But Vargas Llosa’s ideas won. After Chile, Peru became the Latin American country that implemented the most radical and comprehensive set of reforms in a short period of time. The reforms led to high growth and were highly popular. When Fujimori then abrogated the constitution and closed the Congress, Vargas Llosa rightly criticized the move and the abuses that followed. But the economic reforms that subsequent democratic governments stuck to or deepened have transformed the country and so far turned it into a Latin American success story. As such, Peru is showing Latin Americans the superiority of market democracy as opposed to populist authoritarianism. It is no wonder that Alan Garcia, currently Peru’s president for a second time, is the bitterest of rivals with Hugo Chavez. Alan Garcia is now yet another of Vargas Llosa’s converts.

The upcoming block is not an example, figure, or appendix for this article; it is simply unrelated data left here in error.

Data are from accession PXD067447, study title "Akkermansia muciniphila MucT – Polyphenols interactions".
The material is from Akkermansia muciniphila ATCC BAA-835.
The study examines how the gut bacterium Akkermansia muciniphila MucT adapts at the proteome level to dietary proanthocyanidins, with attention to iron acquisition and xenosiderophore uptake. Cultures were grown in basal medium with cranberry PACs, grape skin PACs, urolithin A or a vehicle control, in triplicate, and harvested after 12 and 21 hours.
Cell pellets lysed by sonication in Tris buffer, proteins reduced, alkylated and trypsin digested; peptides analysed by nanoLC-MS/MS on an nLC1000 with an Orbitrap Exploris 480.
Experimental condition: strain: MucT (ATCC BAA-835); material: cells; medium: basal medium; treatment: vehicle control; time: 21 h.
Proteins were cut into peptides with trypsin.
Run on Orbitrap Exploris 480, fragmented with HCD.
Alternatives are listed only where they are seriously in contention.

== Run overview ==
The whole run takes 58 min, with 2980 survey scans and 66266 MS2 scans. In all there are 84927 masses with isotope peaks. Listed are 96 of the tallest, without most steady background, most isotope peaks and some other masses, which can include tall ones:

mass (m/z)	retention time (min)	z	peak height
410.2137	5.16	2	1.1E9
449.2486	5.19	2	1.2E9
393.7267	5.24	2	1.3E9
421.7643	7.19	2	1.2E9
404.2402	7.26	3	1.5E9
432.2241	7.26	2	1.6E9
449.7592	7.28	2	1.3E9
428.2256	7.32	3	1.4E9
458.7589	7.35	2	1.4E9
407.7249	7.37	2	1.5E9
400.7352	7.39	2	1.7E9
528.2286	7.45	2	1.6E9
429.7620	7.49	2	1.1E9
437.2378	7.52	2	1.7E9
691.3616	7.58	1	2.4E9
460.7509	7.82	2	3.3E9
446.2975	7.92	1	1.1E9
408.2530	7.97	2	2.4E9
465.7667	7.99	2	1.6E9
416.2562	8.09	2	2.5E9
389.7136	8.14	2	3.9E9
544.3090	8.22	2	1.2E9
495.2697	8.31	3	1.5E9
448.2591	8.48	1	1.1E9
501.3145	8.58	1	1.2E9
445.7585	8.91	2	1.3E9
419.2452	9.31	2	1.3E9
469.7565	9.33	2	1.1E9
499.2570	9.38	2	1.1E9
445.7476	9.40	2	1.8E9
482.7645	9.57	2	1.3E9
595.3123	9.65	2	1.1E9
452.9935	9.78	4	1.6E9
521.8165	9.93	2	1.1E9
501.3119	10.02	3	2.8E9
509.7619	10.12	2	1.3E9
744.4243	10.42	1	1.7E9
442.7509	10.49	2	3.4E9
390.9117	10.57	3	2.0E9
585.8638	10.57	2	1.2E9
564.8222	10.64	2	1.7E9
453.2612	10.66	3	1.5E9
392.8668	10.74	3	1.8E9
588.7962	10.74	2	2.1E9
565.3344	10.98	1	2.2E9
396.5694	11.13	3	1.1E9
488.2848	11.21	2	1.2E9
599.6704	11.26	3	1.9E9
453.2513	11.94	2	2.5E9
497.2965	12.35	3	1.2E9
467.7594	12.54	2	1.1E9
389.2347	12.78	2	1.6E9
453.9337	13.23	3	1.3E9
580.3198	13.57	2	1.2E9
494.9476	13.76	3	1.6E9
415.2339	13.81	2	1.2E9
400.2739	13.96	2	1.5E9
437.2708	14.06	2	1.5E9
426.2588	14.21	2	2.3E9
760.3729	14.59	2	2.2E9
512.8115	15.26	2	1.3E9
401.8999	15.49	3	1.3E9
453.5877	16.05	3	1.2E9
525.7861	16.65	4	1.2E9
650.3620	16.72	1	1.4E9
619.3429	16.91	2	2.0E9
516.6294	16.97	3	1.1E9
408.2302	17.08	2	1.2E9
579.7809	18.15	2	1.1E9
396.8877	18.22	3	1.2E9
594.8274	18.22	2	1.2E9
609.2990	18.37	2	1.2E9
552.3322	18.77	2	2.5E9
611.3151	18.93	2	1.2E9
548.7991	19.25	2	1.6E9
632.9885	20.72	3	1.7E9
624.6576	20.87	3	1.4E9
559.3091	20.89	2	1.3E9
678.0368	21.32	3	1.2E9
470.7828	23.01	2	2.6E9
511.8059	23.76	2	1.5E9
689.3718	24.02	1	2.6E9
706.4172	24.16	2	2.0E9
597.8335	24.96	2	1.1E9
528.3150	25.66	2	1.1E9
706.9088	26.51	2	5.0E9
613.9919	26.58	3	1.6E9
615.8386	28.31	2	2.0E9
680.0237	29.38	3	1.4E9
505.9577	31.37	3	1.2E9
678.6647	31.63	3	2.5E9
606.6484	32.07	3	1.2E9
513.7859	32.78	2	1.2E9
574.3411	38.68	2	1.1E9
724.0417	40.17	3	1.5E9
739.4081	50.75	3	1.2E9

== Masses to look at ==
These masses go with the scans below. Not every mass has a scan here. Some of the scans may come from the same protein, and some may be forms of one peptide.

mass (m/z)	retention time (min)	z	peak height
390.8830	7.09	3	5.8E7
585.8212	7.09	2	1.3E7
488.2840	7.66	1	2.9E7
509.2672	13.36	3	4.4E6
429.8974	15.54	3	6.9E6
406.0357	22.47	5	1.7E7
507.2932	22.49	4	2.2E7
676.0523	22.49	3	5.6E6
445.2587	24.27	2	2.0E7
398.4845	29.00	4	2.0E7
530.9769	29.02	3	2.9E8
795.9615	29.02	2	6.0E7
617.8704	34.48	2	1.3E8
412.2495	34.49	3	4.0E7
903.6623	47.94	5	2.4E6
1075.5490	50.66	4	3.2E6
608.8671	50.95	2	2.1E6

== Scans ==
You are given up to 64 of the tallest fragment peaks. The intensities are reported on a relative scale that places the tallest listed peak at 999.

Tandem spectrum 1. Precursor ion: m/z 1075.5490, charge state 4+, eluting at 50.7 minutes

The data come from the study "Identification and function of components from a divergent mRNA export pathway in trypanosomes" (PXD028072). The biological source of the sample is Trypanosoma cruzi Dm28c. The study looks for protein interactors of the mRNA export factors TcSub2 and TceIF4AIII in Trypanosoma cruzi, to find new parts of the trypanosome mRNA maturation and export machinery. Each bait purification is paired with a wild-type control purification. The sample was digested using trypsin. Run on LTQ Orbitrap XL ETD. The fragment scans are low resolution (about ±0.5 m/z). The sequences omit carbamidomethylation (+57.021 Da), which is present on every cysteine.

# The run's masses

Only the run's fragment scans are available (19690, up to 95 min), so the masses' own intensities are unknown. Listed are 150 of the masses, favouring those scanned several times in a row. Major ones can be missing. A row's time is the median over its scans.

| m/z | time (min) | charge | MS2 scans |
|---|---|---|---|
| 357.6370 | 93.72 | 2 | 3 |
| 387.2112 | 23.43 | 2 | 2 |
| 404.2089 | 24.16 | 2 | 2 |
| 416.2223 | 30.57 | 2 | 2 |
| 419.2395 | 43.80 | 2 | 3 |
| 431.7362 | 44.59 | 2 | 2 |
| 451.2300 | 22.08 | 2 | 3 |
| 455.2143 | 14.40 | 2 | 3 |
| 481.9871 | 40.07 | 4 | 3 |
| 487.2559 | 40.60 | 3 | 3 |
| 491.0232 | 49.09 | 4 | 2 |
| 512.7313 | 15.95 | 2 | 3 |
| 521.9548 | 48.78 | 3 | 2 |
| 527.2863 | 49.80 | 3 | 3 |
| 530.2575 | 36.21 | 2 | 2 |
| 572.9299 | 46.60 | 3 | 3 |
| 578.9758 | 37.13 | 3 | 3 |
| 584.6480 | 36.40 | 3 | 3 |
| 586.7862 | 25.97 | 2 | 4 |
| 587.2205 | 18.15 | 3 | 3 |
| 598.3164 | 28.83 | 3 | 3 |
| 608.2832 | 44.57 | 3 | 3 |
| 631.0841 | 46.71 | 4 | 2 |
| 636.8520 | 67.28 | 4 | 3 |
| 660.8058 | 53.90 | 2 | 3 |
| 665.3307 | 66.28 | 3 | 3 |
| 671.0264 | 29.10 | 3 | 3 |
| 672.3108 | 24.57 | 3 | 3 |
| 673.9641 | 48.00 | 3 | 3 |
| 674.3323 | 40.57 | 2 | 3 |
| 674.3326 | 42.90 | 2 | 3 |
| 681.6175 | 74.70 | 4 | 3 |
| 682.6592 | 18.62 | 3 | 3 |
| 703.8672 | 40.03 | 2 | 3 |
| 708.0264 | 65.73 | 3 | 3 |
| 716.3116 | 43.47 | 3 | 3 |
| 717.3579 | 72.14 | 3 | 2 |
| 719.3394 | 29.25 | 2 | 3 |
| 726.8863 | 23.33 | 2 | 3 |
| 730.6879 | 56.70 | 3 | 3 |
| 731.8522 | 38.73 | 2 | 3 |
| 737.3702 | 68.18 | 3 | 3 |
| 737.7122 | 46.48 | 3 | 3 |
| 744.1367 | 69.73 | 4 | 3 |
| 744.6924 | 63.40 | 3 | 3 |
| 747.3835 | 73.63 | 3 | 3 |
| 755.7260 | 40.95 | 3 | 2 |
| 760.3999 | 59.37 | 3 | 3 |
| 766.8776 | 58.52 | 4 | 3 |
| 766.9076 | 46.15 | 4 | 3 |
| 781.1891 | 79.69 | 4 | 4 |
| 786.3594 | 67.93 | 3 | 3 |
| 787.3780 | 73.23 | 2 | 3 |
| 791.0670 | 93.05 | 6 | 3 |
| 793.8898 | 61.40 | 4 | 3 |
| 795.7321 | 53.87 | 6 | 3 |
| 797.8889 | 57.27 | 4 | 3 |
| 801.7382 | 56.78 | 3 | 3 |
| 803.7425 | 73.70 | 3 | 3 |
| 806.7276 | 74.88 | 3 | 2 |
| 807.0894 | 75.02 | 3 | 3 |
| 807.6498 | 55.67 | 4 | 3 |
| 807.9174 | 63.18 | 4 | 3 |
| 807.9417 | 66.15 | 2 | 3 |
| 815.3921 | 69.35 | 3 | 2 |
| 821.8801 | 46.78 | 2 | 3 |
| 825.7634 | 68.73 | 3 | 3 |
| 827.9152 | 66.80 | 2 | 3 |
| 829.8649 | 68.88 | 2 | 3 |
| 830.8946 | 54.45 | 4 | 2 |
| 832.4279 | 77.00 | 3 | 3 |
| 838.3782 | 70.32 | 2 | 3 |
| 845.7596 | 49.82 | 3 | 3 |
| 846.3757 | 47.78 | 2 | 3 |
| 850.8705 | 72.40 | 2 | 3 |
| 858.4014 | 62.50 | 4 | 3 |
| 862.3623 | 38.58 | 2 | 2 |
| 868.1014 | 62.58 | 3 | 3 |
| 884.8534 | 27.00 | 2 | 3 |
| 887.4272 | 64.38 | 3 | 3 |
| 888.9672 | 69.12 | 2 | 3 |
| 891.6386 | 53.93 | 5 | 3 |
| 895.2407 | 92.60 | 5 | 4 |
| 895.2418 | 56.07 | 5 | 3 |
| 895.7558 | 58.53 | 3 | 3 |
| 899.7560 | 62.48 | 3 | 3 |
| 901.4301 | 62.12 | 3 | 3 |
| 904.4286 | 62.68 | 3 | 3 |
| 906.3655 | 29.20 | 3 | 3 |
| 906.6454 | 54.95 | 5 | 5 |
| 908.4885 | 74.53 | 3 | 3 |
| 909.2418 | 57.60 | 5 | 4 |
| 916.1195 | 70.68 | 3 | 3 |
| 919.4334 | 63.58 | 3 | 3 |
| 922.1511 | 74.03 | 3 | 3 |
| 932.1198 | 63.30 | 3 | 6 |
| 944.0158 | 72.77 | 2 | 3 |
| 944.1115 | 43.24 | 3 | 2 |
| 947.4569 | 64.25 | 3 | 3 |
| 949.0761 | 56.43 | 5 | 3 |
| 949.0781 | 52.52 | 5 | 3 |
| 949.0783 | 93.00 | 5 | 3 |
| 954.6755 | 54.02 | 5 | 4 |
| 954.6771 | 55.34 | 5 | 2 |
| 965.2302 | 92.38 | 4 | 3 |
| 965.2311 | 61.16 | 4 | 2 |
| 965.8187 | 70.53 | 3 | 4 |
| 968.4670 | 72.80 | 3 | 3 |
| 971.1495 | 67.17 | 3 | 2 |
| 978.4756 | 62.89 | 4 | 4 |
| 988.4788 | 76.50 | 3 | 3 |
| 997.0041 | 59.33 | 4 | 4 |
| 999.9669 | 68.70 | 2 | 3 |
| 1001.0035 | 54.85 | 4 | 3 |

I owe a debt of gratitude to Vargas Llosa, a fellow Peruvian. I have been influenced by him from a young age and, when studying at Northwestern University during his run for president, his libertarian platform informed my studies and ran in stark contrast to the lectures given by my leftist professor of Latin American politics. I’m honored that Vargas Llosa has since become a friend, generously supportive of Cato’s efforts and helpful as always to all of us throughout the region who promote liberal principles. Through his conduct and his ideas, he continues to be a teacher.

Gracias Mario.